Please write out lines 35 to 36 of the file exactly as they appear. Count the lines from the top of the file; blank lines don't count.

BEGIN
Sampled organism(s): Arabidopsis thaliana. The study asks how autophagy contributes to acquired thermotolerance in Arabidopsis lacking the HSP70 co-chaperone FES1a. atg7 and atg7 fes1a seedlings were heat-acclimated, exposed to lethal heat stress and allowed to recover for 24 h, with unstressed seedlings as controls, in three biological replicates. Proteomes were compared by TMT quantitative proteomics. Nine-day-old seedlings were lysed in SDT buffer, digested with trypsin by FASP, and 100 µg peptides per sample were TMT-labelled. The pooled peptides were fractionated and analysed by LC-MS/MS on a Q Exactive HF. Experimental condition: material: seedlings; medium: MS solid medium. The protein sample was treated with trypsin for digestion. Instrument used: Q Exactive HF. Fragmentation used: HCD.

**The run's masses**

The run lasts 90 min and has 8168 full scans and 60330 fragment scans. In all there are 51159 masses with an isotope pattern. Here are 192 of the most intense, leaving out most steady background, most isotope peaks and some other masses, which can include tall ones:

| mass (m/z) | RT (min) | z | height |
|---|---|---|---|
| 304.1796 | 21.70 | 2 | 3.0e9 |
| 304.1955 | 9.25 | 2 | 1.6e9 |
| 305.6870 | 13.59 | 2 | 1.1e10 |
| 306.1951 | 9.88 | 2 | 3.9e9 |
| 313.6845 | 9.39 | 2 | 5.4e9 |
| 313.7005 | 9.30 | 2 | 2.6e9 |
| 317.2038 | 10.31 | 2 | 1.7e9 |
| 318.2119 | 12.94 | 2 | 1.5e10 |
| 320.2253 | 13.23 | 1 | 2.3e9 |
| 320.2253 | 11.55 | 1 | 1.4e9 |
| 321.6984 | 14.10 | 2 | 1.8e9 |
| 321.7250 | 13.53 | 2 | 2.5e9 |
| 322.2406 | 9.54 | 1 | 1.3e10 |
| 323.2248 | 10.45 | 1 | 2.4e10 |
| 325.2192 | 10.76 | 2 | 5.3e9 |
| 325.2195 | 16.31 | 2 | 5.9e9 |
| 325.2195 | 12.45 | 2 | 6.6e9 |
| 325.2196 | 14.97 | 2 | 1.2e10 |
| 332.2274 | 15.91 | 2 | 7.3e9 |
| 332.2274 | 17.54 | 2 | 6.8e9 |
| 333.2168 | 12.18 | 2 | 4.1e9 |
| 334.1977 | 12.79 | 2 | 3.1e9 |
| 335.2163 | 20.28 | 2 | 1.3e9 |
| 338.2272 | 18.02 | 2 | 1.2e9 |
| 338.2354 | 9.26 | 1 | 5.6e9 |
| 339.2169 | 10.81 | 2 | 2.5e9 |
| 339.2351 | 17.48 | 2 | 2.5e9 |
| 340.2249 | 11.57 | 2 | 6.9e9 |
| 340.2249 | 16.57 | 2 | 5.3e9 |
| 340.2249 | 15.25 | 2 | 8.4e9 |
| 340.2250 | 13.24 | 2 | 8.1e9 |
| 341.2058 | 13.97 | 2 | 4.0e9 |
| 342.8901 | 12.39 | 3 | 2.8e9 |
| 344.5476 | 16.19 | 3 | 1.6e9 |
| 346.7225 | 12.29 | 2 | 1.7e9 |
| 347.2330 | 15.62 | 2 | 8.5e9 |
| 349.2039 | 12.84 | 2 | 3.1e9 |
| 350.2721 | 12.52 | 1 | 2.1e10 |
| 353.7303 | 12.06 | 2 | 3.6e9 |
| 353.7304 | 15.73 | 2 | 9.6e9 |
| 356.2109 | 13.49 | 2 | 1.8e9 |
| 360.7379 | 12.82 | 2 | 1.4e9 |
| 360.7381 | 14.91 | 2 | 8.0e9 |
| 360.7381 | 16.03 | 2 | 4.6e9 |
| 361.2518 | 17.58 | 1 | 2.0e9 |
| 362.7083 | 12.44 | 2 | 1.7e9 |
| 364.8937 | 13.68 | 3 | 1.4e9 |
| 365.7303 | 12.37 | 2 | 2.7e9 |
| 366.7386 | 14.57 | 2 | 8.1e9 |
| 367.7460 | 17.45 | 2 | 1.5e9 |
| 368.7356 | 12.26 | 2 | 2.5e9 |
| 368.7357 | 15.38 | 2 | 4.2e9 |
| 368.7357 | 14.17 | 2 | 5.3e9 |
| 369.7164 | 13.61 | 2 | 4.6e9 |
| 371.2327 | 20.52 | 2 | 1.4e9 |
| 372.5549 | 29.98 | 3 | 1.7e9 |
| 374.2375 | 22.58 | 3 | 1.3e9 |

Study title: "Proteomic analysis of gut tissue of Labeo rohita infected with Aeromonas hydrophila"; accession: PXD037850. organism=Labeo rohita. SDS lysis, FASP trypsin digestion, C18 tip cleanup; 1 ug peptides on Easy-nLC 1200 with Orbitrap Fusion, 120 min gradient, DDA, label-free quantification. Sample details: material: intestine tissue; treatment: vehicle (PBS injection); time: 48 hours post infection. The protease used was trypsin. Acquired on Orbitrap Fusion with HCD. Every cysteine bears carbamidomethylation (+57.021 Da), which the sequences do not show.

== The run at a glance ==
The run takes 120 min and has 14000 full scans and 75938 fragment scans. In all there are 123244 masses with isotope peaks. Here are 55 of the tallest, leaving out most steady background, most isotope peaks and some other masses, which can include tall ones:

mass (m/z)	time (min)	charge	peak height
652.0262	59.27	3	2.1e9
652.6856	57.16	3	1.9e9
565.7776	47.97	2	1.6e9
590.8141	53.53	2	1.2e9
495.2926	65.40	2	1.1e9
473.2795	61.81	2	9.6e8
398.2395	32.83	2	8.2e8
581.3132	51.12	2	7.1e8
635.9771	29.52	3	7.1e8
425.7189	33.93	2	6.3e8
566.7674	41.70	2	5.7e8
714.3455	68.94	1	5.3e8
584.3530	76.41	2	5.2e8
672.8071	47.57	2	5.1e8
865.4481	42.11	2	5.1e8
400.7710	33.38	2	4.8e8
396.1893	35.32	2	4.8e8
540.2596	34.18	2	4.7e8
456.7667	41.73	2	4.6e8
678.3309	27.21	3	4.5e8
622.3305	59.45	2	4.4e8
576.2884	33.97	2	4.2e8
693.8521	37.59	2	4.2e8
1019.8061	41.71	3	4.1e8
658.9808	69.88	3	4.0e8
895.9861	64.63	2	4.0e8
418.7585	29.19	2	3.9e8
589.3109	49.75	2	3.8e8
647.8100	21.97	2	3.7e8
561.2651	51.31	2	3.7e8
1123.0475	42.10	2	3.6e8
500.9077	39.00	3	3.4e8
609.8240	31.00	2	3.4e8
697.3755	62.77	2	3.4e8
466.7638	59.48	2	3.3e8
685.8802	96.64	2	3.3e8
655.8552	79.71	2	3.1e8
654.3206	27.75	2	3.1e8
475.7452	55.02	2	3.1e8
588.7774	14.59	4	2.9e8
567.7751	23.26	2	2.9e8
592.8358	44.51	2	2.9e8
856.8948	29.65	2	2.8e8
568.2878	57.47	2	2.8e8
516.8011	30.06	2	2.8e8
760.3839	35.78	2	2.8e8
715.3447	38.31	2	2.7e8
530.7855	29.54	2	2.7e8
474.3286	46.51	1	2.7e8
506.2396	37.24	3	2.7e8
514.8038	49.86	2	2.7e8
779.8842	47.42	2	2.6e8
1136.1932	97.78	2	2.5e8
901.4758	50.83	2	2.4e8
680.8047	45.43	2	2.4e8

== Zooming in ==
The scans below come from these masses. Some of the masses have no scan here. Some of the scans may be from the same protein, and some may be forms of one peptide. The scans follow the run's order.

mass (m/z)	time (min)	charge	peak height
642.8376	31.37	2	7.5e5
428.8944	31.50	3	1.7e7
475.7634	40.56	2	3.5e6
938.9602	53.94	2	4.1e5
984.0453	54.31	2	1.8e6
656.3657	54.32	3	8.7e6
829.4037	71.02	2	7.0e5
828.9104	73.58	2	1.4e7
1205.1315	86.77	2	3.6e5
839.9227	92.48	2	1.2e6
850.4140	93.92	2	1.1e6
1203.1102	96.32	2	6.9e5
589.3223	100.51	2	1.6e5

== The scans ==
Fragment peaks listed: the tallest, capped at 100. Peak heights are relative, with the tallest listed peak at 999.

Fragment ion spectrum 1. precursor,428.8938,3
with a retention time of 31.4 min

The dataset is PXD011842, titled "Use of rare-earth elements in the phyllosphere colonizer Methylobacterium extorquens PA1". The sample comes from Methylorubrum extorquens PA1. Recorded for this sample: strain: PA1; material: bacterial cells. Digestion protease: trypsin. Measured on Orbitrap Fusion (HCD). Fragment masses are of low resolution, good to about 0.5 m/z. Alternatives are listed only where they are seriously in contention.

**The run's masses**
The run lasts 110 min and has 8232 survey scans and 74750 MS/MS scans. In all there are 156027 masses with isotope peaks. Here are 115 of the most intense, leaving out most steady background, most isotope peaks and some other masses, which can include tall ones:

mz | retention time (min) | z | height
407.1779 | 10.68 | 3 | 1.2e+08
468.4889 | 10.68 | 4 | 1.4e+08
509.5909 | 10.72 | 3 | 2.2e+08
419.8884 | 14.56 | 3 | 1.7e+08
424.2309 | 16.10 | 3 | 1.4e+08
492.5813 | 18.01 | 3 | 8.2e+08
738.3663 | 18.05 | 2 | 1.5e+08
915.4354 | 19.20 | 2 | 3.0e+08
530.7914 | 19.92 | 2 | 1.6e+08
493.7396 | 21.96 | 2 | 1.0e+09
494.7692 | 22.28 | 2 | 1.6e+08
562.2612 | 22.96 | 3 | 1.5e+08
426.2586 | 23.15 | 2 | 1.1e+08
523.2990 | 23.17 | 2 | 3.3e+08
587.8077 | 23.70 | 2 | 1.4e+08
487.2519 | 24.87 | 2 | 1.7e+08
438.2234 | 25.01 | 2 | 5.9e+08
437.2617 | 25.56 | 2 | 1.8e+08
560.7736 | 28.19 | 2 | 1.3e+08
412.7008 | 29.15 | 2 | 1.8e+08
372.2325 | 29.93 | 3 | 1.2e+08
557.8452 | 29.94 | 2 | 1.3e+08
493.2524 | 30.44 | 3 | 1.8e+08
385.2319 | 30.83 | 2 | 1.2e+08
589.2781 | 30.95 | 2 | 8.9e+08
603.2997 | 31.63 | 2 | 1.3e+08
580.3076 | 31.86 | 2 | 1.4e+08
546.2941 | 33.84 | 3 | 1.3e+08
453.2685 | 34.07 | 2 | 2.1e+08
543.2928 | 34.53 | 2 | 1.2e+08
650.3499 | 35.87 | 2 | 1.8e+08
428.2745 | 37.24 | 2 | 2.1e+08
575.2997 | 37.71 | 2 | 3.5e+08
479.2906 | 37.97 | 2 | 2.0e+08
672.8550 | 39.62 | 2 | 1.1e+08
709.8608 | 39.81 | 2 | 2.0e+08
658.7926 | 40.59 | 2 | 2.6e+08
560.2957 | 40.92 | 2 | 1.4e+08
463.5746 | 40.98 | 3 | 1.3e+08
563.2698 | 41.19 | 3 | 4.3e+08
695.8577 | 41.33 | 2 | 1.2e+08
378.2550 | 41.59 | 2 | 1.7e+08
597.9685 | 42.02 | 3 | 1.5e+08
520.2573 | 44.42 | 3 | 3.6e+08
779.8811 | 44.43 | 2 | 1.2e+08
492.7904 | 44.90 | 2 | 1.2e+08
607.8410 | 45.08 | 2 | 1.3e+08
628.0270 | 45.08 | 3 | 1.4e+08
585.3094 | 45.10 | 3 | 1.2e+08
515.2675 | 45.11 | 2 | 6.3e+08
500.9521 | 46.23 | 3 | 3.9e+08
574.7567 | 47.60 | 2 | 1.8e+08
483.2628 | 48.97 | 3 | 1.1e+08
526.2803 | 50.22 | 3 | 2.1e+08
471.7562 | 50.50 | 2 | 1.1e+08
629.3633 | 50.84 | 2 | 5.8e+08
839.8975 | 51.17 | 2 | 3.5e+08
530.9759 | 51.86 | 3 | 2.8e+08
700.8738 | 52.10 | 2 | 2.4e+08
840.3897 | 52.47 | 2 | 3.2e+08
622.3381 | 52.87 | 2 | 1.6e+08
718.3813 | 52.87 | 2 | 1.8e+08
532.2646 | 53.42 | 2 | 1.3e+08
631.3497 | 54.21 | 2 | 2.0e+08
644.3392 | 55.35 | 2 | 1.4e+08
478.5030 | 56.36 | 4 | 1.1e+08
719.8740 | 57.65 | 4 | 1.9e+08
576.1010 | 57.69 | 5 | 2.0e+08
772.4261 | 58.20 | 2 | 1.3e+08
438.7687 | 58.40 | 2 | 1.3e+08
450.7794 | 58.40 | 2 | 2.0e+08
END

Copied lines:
| 340.2249 | 15.25 | 2 | 8.4e9 |
| 340.2250 | 13.24 | 2 | 8.1e9 |